Guests of the youth hostel in the front courtyard, 1970


Photograph of a construction site. On the right side are tools and hoses. In the middle, a man sits on a red vehicle in a ditch.
Construction work on the intermediate floor, 1991


 Photograph of Trautenfels Castle. There is scaffolding on the castle walls. On the roof there are workmen who are redoing the roof. Parts of the roof are already light brown with new shingles, parts are still dark brown with old shingles.
Schloss Trautenfels, south façade, October 1984


1982: Despite the youth hostel’s high popularity (up to 30,000 overnight stays per year), growing financial problems and urgently required repairs to the roof, façade and interiors resulted in the hostel’s closure. The boarding school for agriculture and forestry, which had been housed in some parts of the building complex since 1969, relocated to Gröbming.

A Rescue Committee for Schloss Trautenfels formed around Museum director and initiator Volker Hänsel and the Verein Schloss Trautenfels association was constituted in December 1983. Regional politicians supported the preservation of Schloss Trautenfels as a “national and international cultural centre with a museum for the District of Liezen”.

1983: The municipality of Pürgg-Trautenfels purchased the castle for a token sum of one Schilling with the aid of the Province of Styria. The municipality then leased the castle to Verein Schloss Trautenfels, which aimed to renovate and maintain the castle as well as to promote and support the Landschaftsmuseum Joanneum.

1984–1989: In order to literally “rescue the castle from dilapidation”, urgently needed renovation work to the roof, façade and windows were funded and implemented through subsidies and donations.

Modern architecture by Manfred Wolff-Plottegg

Photo of a concrete and metal staircase in a narrow wooden tower
Tower staircase


White staircase with metal banister. Two columns in the foreground
Staircase in the great atrium


Photograph of a room with a vaulted ceiling. Frescoes in bright colours are painted on the ceiling.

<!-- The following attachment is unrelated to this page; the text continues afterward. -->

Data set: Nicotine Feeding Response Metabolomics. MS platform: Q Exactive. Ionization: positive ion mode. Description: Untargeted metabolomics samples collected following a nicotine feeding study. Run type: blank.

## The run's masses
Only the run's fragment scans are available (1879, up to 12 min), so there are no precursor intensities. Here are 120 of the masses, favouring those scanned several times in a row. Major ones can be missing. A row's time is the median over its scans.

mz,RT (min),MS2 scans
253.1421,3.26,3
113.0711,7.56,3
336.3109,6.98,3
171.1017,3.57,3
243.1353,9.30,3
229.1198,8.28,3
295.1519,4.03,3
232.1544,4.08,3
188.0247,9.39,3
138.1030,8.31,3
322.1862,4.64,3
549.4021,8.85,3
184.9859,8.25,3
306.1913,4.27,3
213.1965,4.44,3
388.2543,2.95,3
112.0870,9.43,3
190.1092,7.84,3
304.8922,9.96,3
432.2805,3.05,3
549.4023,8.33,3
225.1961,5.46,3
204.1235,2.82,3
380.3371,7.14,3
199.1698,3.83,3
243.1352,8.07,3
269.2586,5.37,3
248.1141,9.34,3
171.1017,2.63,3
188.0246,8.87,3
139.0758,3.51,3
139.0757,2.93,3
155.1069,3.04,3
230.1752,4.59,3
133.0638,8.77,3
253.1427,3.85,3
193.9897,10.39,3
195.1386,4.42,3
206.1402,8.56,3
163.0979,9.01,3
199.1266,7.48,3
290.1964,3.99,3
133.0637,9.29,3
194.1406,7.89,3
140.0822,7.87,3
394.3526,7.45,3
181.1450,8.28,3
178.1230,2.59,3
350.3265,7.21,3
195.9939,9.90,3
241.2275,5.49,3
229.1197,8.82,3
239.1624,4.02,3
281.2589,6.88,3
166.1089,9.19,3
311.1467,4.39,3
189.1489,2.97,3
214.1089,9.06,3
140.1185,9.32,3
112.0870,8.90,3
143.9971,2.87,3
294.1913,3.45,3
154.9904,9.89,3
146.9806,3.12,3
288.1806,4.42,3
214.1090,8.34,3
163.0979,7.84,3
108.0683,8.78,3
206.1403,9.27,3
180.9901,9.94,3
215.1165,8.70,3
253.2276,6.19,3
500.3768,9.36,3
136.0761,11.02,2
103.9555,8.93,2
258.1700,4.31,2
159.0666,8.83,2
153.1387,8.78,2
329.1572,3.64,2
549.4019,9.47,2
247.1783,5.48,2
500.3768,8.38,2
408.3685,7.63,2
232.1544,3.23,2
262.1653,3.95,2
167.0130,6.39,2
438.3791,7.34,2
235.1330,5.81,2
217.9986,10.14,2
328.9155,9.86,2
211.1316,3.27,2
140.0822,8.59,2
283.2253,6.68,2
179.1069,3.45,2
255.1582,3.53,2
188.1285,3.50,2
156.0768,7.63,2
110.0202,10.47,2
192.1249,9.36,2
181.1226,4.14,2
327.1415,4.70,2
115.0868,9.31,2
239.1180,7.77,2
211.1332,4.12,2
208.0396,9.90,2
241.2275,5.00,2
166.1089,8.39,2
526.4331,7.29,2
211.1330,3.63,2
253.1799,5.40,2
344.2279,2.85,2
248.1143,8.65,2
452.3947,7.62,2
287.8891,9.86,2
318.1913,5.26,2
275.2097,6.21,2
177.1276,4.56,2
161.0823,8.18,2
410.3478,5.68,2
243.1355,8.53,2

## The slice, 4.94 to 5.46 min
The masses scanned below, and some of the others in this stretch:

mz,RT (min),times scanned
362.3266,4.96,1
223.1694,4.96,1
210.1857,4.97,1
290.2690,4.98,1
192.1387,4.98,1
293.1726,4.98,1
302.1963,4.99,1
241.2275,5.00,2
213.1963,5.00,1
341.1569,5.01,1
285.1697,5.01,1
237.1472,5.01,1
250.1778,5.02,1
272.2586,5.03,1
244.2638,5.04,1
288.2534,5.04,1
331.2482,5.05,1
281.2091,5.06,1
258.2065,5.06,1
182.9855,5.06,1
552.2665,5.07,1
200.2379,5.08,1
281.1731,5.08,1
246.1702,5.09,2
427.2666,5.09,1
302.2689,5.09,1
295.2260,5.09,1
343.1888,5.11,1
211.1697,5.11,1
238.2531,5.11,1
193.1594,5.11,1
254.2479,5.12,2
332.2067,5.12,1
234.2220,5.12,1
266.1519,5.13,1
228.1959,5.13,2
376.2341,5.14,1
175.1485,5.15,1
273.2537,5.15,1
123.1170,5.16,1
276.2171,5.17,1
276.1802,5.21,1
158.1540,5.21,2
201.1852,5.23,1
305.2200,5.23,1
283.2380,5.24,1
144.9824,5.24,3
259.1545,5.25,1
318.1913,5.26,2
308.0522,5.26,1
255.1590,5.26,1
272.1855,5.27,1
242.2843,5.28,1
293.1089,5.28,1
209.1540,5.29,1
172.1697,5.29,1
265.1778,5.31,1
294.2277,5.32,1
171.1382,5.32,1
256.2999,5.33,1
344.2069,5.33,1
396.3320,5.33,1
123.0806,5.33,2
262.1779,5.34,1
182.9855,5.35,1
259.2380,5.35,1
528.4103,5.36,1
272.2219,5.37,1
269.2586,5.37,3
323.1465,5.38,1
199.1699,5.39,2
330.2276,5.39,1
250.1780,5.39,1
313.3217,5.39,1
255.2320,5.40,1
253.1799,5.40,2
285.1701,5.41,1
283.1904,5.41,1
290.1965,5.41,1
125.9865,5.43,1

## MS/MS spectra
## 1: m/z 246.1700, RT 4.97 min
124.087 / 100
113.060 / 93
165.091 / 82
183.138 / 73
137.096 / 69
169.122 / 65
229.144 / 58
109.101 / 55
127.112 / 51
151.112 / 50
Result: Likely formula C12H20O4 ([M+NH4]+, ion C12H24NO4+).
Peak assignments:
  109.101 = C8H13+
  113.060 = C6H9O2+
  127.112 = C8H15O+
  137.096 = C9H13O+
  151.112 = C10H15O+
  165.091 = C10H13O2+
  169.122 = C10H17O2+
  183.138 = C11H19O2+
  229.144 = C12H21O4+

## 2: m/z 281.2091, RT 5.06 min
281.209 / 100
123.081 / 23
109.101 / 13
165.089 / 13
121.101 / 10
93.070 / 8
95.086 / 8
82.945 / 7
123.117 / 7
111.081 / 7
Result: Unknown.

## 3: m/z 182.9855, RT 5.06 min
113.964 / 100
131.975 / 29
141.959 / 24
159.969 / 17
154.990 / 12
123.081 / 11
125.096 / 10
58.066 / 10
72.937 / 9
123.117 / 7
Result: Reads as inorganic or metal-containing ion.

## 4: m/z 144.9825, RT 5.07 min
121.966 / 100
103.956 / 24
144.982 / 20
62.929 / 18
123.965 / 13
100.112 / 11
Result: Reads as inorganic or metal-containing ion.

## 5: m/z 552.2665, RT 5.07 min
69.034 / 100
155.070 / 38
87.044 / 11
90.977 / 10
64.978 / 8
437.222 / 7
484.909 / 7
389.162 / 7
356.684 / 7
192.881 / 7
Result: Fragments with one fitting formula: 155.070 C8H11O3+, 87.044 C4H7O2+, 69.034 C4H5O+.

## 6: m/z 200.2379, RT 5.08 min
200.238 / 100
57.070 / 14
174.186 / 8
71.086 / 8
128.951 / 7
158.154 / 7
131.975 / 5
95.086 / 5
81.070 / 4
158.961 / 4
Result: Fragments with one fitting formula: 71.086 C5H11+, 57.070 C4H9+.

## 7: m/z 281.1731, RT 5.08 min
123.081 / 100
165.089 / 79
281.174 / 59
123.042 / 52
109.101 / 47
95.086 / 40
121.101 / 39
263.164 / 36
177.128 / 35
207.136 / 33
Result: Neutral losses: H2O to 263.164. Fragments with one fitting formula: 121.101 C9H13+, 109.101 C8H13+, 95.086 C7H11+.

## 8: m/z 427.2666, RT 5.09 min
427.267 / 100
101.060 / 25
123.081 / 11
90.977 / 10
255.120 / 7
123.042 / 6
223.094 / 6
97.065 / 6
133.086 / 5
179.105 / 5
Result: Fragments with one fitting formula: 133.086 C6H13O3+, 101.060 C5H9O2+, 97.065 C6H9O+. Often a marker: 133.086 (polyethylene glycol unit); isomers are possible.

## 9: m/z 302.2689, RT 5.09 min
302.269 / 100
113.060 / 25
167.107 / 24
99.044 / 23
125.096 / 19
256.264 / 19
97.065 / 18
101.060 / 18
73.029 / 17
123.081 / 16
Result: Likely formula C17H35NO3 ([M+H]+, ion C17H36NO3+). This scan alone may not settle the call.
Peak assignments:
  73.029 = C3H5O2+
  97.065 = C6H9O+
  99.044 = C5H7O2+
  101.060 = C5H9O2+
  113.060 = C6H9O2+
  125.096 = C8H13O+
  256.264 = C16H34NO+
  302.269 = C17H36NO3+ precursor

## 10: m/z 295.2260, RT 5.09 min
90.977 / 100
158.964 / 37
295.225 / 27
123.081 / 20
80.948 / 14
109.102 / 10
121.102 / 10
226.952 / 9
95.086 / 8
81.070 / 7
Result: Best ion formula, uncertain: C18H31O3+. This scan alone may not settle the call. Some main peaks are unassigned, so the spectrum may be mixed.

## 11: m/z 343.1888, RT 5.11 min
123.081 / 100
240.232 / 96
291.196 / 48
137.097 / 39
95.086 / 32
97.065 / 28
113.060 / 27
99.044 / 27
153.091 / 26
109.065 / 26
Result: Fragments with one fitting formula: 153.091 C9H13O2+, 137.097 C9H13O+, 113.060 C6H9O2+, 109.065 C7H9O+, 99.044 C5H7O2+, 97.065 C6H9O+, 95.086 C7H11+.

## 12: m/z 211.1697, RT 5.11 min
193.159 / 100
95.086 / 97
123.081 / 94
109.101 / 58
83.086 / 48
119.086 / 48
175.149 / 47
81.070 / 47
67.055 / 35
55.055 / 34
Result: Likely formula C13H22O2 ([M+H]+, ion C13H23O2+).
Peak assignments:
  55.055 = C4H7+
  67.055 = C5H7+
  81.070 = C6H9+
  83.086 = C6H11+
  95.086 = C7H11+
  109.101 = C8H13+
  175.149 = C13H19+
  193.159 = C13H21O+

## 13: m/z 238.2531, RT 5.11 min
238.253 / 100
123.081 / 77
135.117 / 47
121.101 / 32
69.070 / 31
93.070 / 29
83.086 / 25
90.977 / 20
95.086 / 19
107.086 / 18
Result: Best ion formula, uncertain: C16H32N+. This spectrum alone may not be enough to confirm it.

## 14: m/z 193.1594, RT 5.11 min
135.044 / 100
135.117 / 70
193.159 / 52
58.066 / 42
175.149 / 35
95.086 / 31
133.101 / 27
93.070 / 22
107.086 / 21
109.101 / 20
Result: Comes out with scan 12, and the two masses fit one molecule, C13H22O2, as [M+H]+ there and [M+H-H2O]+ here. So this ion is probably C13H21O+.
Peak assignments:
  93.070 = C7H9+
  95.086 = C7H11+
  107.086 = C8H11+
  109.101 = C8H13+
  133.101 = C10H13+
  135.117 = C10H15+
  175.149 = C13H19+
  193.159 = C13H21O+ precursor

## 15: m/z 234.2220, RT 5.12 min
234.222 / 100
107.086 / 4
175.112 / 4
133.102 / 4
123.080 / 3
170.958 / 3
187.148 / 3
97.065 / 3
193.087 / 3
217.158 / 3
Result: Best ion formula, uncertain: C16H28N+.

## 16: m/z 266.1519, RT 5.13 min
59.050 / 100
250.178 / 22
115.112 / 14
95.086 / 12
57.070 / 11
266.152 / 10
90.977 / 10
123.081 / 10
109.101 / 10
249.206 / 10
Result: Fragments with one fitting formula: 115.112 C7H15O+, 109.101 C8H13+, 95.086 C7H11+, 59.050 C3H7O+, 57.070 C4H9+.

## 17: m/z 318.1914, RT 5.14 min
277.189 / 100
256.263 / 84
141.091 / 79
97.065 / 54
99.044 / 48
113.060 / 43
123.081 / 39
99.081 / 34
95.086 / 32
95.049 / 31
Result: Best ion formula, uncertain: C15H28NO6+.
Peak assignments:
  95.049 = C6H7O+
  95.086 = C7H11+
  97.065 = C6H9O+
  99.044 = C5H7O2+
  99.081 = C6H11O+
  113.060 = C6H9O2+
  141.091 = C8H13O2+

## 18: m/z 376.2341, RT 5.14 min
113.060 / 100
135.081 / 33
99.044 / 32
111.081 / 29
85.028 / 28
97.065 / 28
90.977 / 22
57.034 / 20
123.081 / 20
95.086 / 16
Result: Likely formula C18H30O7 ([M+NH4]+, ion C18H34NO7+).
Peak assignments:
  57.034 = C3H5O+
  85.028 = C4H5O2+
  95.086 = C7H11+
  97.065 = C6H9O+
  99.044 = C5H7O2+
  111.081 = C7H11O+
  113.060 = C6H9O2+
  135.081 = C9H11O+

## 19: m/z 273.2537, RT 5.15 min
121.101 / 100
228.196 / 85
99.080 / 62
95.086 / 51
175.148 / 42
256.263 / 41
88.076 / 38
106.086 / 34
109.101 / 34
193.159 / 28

Frescoed room


1990–1992: Schloss Trautenfels was chosen to stage the Styrian Provincial Exhibition Lust und Leid. Barocke Kunst, barocker Alltag (Joy and Sorrow. Baroque Art, Baroque Life). The necessary funding for the building’s total renovation and a modern infrastructure concept for the Museum and exhibition area was released. The castle’s complete refurbishment was planned and implemented in 20th century-style by architect Manfred Wolff-Plottegg in collaboration with the Federal Monuments Office and the clients.

Planning was based on 1) what renovation and restoration work the building demanded, 2) what was necessary for a new utilisation, and 3) what had been developed in the design from an architectural perspective, i.e. “building in existing structures”. The building’s entire accessibility and circulation concept for visitor flows leads from the entrance hall through the Felsengang (rock corridor) to the second main staircase with an elevator up to the stairwell in the watchtower, and finally to the exit area with the new exit gate located near the eastern terrace. Additional individual interventions include the ticket office in the entrance hall, new sanitary facilities, and the roofing of both atria and separation thereof from the new seminar area. The entire building was equipped with a building envelope-related temperature control system and its sanitary and electrical installations were renewed. Exterior extensions include an in-house workshop whose greened roof now additionally facilitates a walkabout around the castle.

1992: Layers of colour began to emerge in the course of renovation work on the intermediate floor. From 1997 to 1999, those 16th century murals were uncovered. The so-called “frescoed room” was then made accessible to the public.